President Barack Obama and House Speaker John Boehner have been here before: a high-stakes showdown over the debt, visions of a grand bargain and a looming deadline.
Last year, secret talks between Obama and Boehner -- discussions that began over a round of golf -- fell apart. So what's different now?
For one thing, House Republicans who vociferously protested Boehner's attempts last year to reach a bargain are somewhat subdued this time around and are standing behind the speaker. This is due in no small part to Boehner's attempts to make clear that he is taking a firmer hand, said David Wasserman, House editor of the Cook Political Report.
"Boehner was able to break the back of the tea party caucus in passing a debt limit increase last year," Wasserman said.
For example, four conservative Republicans who'd vocally pushed back against Boehner on those budget and spending issues were removed from the House budget and finance committees for the upcoming congressional session.
"He went against his nature in letting some heads roll from committees. He's not known for ruling with an iron fist," Wasserman said. "It's a warning shot. He's making an example."
After a weekly meeting on Wednesday of all House Republicans in which Boehner gave the loose outline of his offer, members of his caucus offered enthusiastic support. Most Republicans leaving the meeting said they think the speaker's strategy is a good one.
New Jersey's Scott Garrett, a leading fiscal conservative who has voted against GOP leaders in the past, said, "The speaker has done an admirable job, I think, of being forthright -- so much fuller than the president has been -- saying, 'This is our plan. This is our offer.' "
Rep. Steve LaTourette, R-Ohio, a member of the House Appropriations Committee, believes that there's a growing sense in the Republican Party that "the president has won this round relative to the rates," but they still need to sit down and work out the spending part of the deal, which he feels can be reached if the president moves forward with entitlement reform.
Asked why this debate is different, Boehner said Wednesday that his GOP colleagues recognize what's at stake.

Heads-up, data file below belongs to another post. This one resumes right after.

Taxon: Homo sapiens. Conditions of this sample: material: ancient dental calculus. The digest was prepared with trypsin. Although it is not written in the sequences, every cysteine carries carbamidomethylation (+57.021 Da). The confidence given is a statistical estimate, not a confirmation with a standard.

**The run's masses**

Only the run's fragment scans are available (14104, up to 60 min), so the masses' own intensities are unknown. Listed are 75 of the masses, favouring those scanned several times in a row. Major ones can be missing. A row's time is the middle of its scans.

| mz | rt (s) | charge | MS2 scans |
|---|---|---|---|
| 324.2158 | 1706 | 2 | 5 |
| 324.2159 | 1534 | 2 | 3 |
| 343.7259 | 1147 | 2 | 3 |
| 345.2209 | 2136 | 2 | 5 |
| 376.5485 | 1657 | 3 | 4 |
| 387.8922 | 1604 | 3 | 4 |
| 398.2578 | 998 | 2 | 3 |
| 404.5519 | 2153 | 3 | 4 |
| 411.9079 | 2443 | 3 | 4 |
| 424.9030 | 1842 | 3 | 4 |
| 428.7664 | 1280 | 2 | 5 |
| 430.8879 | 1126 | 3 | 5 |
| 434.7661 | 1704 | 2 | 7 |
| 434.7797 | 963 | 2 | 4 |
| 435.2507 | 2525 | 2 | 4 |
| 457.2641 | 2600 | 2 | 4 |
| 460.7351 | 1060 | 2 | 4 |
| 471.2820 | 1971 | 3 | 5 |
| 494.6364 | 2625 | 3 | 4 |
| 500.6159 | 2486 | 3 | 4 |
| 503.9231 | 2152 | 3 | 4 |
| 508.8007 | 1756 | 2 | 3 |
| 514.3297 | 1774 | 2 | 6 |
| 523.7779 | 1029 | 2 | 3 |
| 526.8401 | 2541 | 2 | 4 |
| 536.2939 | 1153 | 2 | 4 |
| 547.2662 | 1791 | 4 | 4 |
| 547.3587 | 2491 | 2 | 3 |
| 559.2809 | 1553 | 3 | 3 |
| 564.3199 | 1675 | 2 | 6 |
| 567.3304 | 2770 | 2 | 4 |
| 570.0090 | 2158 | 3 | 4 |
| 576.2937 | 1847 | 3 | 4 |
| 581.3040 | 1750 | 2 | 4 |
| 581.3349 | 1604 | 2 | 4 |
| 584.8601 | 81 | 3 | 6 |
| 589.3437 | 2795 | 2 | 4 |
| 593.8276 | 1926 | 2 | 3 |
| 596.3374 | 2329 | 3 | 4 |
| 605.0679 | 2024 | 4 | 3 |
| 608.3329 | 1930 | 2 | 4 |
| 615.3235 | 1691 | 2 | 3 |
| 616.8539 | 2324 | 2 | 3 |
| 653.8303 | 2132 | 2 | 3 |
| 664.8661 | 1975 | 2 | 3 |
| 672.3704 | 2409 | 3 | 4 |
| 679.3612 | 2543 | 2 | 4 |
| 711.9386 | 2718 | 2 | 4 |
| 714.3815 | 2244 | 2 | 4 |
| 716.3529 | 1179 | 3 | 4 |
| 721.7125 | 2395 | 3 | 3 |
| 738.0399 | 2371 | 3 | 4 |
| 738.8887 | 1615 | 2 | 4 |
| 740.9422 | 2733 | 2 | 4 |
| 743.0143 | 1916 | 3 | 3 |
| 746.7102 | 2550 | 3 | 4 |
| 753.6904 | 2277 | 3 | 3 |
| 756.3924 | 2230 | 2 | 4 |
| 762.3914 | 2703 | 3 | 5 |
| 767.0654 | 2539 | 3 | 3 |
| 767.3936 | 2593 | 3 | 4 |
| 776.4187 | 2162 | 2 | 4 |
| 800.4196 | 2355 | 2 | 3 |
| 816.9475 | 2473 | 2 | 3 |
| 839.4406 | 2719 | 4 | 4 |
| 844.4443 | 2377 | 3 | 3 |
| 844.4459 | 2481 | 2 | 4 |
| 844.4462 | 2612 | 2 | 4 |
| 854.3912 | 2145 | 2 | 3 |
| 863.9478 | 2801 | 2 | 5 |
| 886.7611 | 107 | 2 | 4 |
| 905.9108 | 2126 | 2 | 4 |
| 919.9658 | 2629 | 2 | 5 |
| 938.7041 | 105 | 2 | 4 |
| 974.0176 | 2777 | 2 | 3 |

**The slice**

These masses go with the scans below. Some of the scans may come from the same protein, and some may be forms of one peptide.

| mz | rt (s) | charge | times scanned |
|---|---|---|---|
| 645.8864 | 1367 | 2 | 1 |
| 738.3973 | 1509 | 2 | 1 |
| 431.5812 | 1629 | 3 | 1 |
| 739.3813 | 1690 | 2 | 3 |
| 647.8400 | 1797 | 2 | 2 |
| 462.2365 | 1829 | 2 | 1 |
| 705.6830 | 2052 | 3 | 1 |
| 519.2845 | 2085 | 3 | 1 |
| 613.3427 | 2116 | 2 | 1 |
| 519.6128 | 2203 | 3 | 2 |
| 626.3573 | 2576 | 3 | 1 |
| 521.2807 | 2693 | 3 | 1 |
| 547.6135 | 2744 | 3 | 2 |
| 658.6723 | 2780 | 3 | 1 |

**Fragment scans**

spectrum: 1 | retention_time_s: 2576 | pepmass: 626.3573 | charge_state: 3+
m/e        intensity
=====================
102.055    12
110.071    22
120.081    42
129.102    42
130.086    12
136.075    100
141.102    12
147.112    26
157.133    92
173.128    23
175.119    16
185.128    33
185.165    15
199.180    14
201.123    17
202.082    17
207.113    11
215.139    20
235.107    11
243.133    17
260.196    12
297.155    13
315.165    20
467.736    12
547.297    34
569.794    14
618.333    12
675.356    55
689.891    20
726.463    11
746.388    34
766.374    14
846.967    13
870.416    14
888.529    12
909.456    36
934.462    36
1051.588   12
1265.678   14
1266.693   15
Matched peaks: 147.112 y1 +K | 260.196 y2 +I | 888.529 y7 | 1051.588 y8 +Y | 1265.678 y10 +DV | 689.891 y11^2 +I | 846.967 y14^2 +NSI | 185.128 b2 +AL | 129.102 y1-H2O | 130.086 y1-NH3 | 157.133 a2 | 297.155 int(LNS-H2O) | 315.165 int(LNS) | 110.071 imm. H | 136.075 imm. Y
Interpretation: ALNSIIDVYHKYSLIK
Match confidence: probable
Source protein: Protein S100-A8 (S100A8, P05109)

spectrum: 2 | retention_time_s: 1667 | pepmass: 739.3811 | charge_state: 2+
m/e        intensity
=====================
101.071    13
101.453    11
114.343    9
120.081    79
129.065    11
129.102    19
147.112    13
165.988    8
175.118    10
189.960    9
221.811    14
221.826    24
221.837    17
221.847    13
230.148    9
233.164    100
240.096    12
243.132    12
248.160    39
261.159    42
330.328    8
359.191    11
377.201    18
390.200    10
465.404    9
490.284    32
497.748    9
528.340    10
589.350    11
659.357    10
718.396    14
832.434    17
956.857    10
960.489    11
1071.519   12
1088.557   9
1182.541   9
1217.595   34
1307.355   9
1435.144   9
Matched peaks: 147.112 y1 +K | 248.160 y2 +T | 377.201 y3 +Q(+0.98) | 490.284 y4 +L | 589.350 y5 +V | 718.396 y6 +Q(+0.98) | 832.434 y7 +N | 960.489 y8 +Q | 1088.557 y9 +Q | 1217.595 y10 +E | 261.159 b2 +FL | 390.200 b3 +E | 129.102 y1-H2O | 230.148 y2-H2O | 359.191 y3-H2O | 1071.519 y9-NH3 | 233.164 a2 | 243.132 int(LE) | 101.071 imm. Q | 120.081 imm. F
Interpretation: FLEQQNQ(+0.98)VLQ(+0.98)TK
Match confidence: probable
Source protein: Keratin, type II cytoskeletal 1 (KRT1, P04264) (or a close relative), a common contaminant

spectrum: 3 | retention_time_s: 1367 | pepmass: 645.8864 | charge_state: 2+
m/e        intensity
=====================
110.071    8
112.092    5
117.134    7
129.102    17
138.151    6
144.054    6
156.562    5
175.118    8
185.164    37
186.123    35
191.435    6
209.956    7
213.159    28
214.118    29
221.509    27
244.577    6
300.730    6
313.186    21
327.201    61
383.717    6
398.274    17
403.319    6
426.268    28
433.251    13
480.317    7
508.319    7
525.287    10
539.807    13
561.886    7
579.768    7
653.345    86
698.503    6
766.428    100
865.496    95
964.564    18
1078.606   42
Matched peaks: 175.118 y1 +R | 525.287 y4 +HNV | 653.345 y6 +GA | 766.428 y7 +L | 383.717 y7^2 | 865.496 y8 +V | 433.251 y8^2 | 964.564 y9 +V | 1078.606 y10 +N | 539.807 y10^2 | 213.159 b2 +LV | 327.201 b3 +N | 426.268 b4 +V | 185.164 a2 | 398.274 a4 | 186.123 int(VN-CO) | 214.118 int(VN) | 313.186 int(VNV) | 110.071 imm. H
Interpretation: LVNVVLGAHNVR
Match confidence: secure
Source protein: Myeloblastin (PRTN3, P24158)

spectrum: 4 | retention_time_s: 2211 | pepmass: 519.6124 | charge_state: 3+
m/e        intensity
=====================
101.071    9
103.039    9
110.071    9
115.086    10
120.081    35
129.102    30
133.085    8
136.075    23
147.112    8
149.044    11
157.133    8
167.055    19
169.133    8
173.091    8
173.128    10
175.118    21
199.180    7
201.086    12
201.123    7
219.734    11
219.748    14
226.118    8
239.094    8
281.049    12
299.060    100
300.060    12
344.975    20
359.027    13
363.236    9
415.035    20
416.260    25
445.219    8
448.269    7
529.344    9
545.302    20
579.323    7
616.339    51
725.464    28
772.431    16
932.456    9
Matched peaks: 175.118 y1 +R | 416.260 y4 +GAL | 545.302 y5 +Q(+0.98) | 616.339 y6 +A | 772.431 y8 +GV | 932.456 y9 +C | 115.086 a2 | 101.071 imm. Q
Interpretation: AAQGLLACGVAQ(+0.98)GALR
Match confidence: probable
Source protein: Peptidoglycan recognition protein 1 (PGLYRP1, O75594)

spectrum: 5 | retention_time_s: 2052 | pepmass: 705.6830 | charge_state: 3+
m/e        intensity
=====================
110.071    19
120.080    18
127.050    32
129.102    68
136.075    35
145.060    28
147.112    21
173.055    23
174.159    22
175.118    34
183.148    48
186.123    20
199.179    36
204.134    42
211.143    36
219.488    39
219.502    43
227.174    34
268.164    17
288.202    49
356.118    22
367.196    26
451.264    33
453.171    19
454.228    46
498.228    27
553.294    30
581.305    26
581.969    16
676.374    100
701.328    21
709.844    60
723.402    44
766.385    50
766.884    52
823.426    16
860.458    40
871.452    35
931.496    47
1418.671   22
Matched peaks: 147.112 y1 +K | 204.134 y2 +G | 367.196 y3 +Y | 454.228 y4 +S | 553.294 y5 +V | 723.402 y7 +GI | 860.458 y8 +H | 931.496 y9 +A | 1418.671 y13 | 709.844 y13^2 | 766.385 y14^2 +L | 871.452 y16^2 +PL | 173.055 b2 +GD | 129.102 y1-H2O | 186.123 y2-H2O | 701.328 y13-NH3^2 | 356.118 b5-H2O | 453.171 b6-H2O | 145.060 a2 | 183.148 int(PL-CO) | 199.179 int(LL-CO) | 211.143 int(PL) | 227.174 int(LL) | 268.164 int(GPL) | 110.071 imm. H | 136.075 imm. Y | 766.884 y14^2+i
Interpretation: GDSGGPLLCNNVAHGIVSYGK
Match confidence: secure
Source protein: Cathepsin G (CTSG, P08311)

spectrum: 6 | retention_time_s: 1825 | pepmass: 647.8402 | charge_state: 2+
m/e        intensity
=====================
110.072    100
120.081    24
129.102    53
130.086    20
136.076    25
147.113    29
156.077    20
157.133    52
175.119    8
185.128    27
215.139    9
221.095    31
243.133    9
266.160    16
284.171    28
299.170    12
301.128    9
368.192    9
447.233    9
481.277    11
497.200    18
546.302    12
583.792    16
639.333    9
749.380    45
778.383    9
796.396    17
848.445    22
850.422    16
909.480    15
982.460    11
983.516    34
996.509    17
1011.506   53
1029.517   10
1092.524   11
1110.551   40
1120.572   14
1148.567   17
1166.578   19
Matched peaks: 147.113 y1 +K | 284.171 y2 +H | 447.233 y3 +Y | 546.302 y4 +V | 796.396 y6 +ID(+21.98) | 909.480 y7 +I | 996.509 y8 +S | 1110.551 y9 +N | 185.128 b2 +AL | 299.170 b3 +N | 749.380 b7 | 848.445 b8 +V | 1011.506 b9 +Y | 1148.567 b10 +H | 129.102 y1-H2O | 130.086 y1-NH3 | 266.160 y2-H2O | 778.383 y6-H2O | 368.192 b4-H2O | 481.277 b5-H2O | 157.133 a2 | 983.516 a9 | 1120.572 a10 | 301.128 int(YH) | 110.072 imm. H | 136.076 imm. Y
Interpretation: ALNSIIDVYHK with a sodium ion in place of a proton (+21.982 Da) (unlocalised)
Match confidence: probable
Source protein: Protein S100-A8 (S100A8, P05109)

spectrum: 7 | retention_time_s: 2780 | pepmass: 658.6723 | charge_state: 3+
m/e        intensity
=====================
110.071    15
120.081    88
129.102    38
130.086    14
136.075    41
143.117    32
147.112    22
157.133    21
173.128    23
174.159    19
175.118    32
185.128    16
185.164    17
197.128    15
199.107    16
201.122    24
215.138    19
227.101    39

"I think our members understand the seriousness of the situation that our country faces. Trillion-dollar deficits for as far as the eye can see. $16 trillion ... every man, woman and child, the number is increasing every single year. As result, our members understand we've got to solve the problem, and we will."
On the other side of the aisle, experts say, Obama, fresh from winning a second term and still smarting from what the administration sees as earlier rebuffed efforts at culling compromise, isn't keen to budge from demands that Republicans raise taxes on the wealthy.
In remarks to business leaders on Wednesday, Obama said Boehner and Republicans have to take the first step.
"I think there is recognition that maybe they can accept some rate increases as long as it is combined with serious entitlement reform and additional spending cuts," the president said. "And if we can get the leadership on the Republican side to take that framework, to acknowledge that reality, then the numbers actually aren't that far apart."
He added that "we can probably solve this in about a week. It's not that tough."
But the two men have had but one phone call over the past week, and that's making compromise difficult, says one former senior official who served in the George H.W. Bush White House: "There's no communication."
The 41st president faced a similar budget crisis during his time in office, but the lines of communication were more open then, said the source who didn't want to be identified speaking about internal White House conversations.
"It was very clear that he realized by violating the no new tax pledge, he was putting his presidency on the line, and he was willing to do it for all the right reasons. Had to worry about the (Gulf) war, and Democrats were holding that as a chip," the source said. Bush was "willing to put everything legitimately on the table without making any summary statements beforehand. That's what's different."
The White House shouldn't be arrogant, said David Walker, former comptroller general of the United States who has advised lawmakers on both sides of the aisle on crafting a debt resolution.
"I don't think this was a mandate election at all," Walker said. "For anyone to say they have a clear mandate from the public I don't think is credible. The public is saying, 'we're tired of the partisan bickering. We want you to go to work and do your jobs.' "